On Seeing

By Moksha Agarwal 2021-06-04

“The relation between what we see and what we know is never settled”


-John Berger, Ways of Seeing


In the opening sentences of his 1972 book, Berger differentiates the act of seeing from the process of knowing. He says, “Each evening we see the sun set. We know that the earth is turning away from it. Yet the knowledge, the explanation, never quite fits right.” 


Seeing, Berger insists, is an act of choice. At any given moment, we’re bombarded with a range of visual stimuli, but “we see only what we look at.” This act of choice, in turn, constitutes our present, defining the relationship between us and our surroundings. Knowing, for Berger, is not synonymous with seeing. It is in fact something that influences seeing. Whether you choose to gaze at a caterpillar nibbling a leaf or trace the steps of a man crossing a busy street is affected by your values, beliefs—what you know.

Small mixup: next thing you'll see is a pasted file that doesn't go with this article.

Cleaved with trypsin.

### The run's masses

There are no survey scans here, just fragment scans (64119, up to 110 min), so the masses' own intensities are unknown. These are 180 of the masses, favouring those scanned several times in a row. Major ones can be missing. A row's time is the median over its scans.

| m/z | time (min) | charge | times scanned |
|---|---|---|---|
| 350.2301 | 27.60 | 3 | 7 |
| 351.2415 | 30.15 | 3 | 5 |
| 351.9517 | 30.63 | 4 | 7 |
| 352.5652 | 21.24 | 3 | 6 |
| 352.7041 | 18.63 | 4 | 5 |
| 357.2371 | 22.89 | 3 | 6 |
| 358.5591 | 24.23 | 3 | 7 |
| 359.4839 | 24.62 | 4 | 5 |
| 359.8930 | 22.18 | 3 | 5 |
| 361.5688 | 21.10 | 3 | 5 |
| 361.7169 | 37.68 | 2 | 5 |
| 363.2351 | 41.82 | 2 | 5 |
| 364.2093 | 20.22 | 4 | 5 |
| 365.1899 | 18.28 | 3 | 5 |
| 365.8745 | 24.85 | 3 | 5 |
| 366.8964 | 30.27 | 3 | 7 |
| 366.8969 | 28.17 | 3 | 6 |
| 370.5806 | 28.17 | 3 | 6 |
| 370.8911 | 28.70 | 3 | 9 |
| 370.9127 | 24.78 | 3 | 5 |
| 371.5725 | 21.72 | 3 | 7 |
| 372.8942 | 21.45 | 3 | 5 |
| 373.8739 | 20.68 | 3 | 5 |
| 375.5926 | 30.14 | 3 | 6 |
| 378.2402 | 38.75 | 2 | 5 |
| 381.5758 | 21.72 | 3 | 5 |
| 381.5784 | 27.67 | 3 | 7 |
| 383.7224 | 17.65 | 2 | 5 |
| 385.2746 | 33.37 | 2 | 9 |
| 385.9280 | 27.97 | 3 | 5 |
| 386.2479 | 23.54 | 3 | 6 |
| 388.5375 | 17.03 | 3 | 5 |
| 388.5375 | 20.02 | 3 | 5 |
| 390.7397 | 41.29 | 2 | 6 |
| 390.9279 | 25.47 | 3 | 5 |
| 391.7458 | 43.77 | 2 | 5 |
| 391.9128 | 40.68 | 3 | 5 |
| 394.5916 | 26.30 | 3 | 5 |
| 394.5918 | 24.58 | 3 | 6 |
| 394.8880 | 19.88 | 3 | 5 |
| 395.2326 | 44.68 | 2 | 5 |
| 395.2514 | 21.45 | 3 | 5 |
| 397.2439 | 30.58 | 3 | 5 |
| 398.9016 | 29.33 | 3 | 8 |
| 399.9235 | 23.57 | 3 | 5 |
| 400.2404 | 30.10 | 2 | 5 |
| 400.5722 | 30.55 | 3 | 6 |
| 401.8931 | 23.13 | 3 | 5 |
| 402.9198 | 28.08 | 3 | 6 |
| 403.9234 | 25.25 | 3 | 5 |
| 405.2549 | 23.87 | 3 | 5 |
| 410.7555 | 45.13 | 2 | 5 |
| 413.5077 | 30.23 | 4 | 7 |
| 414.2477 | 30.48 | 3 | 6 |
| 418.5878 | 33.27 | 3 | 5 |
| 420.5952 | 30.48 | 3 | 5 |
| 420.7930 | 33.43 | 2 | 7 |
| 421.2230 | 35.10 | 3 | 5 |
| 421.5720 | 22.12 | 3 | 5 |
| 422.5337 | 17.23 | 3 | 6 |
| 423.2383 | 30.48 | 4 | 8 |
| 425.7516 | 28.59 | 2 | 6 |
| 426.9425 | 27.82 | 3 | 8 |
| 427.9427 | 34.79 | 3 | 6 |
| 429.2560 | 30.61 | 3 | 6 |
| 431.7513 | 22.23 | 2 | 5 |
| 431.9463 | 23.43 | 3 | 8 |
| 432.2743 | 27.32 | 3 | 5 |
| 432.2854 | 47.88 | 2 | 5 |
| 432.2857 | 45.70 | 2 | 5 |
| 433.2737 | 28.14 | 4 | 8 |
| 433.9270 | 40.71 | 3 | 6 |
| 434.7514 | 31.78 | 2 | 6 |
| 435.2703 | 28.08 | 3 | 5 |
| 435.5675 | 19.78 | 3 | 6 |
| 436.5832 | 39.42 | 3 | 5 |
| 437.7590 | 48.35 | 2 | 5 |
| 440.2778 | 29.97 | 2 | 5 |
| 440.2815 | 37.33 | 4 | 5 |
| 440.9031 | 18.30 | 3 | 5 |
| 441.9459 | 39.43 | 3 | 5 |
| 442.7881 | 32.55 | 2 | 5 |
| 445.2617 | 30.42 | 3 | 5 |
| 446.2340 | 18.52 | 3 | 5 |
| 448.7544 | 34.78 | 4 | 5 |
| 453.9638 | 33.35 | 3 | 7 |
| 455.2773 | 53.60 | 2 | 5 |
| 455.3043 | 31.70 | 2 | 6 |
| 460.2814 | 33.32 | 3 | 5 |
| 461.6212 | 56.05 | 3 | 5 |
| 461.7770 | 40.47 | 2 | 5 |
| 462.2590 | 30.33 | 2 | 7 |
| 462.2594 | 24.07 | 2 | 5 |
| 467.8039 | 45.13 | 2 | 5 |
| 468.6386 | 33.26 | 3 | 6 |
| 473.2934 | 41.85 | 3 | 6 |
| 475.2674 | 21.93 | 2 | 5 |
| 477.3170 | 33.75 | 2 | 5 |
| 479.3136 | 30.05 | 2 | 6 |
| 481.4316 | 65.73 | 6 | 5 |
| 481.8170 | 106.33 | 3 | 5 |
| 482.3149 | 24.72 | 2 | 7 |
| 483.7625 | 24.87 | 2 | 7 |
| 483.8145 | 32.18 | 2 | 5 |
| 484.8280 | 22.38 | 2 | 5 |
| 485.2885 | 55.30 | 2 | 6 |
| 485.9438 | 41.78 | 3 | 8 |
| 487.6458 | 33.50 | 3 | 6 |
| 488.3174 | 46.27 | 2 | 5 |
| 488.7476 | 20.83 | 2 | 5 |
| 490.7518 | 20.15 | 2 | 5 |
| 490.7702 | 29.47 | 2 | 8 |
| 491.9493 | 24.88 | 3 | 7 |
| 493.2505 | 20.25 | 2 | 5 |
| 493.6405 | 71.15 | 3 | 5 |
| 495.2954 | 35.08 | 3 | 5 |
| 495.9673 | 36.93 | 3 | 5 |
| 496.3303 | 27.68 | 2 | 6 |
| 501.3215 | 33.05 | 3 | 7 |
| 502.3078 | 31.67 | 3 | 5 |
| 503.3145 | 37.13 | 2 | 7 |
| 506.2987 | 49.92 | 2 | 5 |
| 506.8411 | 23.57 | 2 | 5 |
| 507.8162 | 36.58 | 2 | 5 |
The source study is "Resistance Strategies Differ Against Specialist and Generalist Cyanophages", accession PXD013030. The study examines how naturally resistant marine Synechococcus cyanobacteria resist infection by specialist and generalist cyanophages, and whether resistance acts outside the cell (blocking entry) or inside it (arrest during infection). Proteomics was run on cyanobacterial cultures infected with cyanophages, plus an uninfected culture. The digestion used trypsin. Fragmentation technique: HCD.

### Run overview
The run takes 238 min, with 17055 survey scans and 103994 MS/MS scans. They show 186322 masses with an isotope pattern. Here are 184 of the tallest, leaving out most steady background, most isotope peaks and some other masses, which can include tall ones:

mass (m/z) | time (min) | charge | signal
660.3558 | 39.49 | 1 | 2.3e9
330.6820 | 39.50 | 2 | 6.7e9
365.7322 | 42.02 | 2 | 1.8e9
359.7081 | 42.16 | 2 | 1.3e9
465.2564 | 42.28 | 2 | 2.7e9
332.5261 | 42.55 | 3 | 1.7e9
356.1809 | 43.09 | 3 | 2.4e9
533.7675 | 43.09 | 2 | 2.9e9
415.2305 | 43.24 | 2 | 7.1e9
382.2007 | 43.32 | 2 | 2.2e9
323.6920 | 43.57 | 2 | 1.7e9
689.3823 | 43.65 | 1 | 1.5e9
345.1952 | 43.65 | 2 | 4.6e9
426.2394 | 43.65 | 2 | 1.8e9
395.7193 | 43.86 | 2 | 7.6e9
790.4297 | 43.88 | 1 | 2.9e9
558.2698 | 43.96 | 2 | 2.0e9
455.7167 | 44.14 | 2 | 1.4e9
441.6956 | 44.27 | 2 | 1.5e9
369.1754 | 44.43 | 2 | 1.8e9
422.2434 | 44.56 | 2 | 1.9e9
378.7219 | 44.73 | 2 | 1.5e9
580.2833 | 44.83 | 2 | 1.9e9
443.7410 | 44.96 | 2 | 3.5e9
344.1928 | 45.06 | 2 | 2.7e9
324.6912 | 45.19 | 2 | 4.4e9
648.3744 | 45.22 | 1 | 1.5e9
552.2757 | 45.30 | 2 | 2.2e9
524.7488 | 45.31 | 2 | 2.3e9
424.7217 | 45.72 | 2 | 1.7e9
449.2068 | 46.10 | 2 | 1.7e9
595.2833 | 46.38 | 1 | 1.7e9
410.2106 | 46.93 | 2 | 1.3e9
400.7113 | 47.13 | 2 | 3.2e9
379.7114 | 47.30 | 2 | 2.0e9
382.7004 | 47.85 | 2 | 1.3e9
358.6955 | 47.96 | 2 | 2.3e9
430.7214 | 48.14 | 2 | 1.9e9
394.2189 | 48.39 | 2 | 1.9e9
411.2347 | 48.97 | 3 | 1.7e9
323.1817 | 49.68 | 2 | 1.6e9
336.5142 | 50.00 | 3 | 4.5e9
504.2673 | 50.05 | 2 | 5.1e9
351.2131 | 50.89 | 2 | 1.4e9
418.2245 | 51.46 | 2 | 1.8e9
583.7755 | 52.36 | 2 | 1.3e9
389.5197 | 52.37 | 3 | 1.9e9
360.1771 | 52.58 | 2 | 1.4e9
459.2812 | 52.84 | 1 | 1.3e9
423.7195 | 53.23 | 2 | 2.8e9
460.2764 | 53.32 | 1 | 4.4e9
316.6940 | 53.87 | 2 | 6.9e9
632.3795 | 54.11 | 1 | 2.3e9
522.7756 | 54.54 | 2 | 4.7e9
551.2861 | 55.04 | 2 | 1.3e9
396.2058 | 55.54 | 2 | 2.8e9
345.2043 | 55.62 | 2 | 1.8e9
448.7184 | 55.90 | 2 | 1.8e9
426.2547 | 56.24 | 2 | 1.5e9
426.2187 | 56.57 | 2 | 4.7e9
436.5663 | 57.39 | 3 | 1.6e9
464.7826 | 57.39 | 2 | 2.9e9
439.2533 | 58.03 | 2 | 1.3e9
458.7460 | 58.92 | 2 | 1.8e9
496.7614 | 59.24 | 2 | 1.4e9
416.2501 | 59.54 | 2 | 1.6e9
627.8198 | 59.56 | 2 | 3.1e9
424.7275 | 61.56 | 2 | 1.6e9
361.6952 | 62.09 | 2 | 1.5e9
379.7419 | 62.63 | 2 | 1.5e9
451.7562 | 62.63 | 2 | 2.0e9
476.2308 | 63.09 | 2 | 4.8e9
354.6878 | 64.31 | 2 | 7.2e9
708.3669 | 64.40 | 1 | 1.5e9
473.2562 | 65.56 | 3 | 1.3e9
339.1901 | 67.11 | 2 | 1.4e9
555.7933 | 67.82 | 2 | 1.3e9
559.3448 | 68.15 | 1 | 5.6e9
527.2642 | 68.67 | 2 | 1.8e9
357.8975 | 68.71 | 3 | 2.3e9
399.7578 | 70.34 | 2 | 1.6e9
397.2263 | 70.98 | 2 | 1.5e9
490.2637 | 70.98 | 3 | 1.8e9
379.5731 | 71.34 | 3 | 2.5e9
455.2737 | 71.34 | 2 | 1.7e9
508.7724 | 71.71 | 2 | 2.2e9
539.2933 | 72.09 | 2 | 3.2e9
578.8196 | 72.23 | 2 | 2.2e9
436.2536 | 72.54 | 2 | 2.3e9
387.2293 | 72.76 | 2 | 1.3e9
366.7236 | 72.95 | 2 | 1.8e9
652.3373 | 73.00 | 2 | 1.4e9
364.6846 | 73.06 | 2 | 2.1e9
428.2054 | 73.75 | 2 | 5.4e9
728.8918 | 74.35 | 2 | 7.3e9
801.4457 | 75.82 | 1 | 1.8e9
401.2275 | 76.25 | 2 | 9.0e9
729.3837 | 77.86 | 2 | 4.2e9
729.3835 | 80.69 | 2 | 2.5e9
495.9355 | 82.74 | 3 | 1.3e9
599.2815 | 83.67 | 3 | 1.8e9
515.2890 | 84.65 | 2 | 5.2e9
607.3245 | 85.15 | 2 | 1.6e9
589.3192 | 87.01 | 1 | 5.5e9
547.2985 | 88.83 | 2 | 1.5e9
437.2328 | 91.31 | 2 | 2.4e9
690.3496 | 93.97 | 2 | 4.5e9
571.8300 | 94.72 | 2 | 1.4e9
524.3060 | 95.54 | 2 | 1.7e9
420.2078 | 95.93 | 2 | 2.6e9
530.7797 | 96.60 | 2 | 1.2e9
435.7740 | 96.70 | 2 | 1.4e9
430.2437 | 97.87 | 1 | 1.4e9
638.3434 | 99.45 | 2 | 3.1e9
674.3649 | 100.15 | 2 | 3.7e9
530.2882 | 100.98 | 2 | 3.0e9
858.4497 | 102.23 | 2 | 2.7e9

When it comes to visual studies, this relationship between seeing and knowing takes center stage. Every work of art, be it a sculpture, painting, photograph, or film, presents a sight or a series of sights. Each sight is an act of choosing. The creator chooses to present a certain perspective and the viewer chooses to fixate on a certain element. What follows is interpretation—a mental exercise that is informed by one’s knowledge, as well as one’s physiology, psychology, politics, and the precise moment in time when the artwork is seen, experienced, and evaluated.


As a student of visual studies, one must understand and appreciate the complexity of seeing. One must embrace its uncertainty, plurality, and multidisciplinarity. In the end, a good interpretation must “be grounded in reasons and evidence, and should provide a rich, complex, and illuminating way to comprehend a work of art.”